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Poem by Laura Sophia Temple


Lines Addressed to My Own Heart


What art thou calm? Is all thy flutt'ring o'er?
Does Joy dilate, does Grief convulse no more?
Has Passion ceas'd to urge her frantic sway,
Or gentler tenderness forgot to play?
Does trembling Doubt, that shapes ideal woe,
O'er my sick mind, no more its shadows throw?
Has Siren-Hope her tendrils ceas'd to twine,
And Fancy's loom to weave its visions fine?
Yes, all is still--still as the sleep of death,
Or stagnant lake that feels not Zephyr's breath;
O'er whose dark breast no swelling wave is driv'n,
Whose lonely banks ne'er catch the smile of Heav'n.
Gone are the rainbow dreams that Fancy wove,
Sunk and extinguish'd is the lamp of love.
Hope has, indeed, her tendrils ceas'd to twine,
Nay, ev'ry wish is flown that once was mine.
Doubt can no longer wake the secret sigh,
Long has it chang'd to mournful certainty.
Yet I am free--free as the wanton gale,
That idly wand'ring thro' the woodland vale,
Pours its wild music to the mountain wave
Diving remote to Ocean's deepest cave.
Mark how the trembling wretch whose frenzied gaze,
Has ask'd in vain the Sun's benignant rays,
Whose wasted form fast sinking to the tomb,
Pants 'midst the horrors of a dungeon's gloom;
Mark, when his freedom dawns, how beams his eye!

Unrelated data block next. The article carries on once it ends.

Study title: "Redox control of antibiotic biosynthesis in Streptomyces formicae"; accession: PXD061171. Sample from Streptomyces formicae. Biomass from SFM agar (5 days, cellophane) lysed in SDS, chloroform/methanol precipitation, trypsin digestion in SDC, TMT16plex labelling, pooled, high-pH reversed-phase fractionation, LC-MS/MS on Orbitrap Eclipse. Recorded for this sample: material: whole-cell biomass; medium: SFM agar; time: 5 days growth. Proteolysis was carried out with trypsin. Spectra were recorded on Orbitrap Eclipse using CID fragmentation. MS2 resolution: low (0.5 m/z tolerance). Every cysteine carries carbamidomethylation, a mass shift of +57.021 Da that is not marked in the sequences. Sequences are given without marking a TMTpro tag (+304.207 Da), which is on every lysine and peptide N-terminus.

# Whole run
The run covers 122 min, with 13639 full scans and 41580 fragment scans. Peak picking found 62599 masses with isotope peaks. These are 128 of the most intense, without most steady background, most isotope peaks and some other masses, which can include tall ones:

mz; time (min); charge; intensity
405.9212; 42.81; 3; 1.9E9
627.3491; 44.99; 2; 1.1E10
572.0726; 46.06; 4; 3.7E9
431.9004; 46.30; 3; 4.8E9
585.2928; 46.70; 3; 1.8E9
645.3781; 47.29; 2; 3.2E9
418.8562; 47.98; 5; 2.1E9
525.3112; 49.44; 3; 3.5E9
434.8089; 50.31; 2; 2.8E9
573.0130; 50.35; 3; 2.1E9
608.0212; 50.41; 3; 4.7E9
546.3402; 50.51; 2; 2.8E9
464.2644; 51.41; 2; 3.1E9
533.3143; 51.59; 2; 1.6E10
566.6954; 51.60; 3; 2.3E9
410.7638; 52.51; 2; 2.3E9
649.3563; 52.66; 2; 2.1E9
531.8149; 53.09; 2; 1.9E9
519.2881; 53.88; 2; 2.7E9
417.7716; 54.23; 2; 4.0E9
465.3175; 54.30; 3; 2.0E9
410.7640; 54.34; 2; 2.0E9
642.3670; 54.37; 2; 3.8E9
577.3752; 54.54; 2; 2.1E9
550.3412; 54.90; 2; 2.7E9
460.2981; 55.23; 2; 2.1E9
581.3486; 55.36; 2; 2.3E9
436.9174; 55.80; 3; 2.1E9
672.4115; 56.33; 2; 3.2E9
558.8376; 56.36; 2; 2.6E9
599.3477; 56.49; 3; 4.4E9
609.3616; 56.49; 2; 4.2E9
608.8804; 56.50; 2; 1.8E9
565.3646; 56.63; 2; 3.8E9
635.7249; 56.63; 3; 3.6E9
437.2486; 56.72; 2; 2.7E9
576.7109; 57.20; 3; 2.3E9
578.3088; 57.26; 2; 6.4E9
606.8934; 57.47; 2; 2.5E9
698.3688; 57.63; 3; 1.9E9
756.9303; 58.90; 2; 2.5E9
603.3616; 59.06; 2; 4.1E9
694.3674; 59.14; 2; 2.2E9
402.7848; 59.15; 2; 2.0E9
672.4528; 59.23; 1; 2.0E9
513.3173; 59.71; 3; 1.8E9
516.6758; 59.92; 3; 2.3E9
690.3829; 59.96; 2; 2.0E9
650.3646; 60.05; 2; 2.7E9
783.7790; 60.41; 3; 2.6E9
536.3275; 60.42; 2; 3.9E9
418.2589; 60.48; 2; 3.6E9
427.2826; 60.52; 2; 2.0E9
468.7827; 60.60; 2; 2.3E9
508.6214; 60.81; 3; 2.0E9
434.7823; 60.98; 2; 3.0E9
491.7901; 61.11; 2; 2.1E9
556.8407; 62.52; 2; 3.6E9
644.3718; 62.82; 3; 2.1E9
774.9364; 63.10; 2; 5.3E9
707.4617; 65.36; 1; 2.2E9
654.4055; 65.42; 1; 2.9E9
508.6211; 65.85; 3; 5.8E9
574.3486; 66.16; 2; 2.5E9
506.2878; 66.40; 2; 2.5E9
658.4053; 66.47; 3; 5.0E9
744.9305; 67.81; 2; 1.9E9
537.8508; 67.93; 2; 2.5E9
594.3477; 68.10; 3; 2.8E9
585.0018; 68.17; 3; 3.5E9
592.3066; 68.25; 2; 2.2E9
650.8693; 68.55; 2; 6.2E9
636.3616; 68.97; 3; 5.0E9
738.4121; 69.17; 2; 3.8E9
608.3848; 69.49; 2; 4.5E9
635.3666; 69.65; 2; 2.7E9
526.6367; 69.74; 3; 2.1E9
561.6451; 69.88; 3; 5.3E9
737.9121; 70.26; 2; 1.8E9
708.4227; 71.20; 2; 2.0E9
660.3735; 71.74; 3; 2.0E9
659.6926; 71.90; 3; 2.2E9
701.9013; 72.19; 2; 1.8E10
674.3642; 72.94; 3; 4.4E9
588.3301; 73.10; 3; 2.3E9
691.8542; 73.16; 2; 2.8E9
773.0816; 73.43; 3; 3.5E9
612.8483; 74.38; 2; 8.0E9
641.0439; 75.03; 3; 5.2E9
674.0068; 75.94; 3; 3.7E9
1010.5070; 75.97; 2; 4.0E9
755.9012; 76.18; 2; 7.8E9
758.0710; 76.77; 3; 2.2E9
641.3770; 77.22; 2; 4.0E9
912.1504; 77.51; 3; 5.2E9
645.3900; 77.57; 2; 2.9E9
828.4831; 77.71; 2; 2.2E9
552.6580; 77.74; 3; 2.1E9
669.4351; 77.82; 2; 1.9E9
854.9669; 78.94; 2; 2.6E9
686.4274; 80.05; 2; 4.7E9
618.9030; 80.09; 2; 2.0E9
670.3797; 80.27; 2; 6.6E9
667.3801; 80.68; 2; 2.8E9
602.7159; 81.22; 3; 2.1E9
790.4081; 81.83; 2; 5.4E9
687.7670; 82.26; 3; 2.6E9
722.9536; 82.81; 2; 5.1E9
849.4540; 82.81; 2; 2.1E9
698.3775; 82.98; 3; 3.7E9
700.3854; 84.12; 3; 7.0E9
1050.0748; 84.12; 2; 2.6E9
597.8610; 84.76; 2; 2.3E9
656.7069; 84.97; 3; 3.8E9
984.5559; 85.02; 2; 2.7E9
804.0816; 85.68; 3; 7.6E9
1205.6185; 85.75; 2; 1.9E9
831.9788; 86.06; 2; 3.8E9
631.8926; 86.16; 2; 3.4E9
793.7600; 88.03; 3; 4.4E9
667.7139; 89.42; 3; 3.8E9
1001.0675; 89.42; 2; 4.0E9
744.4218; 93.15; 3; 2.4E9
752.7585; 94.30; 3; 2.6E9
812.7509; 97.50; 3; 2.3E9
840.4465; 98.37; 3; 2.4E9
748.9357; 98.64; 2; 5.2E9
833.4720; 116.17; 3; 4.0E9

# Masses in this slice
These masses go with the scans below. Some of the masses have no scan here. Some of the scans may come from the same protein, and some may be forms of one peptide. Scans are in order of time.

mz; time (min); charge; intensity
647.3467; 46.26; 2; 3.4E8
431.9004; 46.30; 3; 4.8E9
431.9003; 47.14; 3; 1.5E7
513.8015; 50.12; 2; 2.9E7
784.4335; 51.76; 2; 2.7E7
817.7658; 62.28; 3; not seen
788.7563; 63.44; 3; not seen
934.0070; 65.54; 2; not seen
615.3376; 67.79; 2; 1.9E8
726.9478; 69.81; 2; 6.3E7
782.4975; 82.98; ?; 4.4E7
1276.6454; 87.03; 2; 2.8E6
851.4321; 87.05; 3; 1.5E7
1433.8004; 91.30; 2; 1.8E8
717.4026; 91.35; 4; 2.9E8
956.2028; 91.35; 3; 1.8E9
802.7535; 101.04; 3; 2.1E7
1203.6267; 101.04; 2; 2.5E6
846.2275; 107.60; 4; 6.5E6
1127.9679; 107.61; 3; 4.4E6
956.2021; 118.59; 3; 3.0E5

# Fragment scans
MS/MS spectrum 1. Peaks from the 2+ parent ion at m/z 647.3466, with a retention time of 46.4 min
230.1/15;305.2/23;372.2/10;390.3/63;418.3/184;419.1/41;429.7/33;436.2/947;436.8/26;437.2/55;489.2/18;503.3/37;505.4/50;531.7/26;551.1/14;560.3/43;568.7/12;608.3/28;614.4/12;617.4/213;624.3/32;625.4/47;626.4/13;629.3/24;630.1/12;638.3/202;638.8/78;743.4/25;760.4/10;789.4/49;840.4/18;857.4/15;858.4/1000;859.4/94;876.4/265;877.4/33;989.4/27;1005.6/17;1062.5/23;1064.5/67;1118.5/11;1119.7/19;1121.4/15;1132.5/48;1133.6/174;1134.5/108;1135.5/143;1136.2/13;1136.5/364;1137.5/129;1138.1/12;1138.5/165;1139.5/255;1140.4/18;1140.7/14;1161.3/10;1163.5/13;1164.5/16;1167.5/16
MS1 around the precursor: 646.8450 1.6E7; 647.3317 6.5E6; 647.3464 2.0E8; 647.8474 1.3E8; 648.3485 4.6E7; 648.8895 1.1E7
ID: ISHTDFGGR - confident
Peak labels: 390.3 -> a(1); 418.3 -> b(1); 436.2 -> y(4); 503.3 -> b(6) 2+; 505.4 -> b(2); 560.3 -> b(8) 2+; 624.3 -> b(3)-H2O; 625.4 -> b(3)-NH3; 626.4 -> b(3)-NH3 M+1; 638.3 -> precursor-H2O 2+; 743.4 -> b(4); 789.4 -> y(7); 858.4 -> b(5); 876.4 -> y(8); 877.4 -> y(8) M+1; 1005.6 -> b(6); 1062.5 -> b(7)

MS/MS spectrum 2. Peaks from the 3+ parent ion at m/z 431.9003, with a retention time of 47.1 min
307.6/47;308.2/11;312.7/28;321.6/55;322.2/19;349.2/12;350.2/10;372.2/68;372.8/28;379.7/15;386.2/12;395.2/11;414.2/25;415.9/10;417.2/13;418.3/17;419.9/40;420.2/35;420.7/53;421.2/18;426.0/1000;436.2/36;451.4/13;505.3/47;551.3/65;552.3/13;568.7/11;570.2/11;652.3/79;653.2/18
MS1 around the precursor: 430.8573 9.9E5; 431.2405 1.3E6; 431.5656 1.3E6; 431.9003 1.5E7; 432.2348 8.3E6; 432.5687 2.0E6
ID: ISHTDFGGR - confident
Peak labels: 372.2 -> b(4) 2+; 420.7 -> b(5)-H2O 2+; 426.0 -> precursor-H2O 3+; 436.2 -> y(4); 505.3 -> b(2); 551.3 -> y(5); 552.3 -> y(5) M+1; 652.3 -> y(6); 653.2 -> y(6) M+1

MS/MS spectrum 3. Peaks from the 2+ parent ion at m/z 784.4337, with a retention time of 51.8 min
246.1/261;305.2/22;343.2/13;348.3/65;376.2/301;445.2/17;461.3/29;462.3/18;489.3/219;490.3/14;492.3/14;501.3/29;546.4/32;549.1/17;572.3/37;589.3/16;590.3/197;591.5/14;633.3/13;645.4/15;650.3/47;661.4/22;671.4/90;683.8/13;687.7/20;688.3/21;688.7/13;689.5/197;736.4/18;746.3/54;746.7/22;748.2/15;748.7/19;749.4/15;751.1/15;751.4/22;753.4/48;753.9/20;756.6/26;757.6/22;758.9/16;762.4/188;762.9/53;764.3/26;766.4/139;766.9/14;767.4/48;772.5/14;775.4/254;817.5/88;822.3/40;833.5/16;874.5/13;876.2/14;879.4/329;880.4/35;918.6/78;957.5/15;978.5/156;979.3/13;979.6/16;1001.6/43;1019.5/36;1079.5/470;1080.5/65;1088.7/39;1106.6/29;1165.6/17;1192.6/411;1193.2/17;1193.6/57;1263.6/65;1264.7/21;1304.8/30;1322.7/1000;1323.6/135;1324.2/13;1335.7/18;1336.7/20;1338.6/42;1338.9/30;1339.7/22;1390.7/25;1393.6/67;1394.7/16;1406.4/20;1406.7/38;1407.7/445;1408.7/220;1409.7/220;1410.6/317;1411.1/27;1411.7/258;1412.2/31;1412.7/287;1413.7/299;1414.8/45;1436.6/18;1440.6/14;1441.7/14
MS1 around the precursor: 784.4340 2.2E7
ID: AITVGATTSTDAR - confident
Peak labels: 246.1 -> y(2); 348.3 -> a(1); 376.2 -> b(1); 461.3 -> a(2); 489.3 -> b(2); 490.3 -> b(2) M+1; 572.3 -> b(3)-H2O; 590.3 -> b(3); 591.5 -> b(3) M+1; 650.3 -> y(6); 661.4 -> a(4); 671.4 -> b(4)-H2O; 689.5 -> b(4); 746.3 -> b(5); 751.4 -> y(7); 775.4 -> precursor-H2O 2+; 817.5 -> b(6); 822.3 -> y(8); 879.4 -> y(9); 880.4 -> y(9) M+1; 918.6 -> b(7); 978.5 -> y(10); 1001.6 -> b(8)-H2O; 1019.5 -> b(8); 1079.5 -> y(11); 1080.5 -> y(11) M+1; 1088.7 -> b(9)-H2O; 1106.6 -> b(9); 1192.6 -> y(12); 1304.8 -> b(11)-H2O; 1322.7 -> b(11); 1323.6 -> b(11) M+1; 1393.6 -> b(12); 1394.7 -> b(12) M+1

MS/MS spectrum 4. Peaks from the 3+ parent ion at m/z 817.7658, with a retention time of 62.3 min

See how he hails the smile of Liberty.
But I alas! when unconfin'd and free,
Bitterly musing, curse my Liberty.
Oh, mantling tints that streak'd the morning sky!
Still do ye brightly bloom to Mem'ry's eye.
Still does she dwell on ev'ry touching grace,
Still pause and mourn what time can ne'er replace;
Turns from the scenes where Joy its lustre pours,
To throw her lengthen'd gaze o'er vanish'd hours.
Vain is her gaze, and fruitless are her sighs;
Fast from her mock'd embrace each phantom flies;
'Tis like the fragrance of some far-off vale,
That rising faintly on the evening gale,
Speaks to the aching sense of distant flow'rs,
And smiling verdure wash'd by summer-show'rs;
Of wavey woods and skies of brighter blue,
Of sun-gilt hills the eye is ne'er to view.
Or like the chaste and silv'ry lamp of night,
Which yields no genial warmth tho' giving light.
What then remains to bind me to this world,
When from the steep of Joy my soul is hurl'd?
Say, what remains to snatch me from despair,
What but disgust and moments brown'd by care?
Yes ! yes, one tie still warms my palsied breast,
And stays my soul from flying to her rest.
Still round the scene affection weaves her spells,
For in this barren waste a dear one dwells,
My lov'd companion ! Sun that gilds my day.
The only flow'r that smooths my rugged way.
Life still has charms--her bands I will not rend.
I'll tarry, for my Lover, Mother, Friend.



Laura Sophia Temple


Laura Sophia Temple's other poems:
  1. Sonnet 1. To the Evening Gale
  2. The Hindoo Lover's Address
  3. When Lately I Mus'd on the Days That Are Fled
  4. Arabian Song
  5. Recollection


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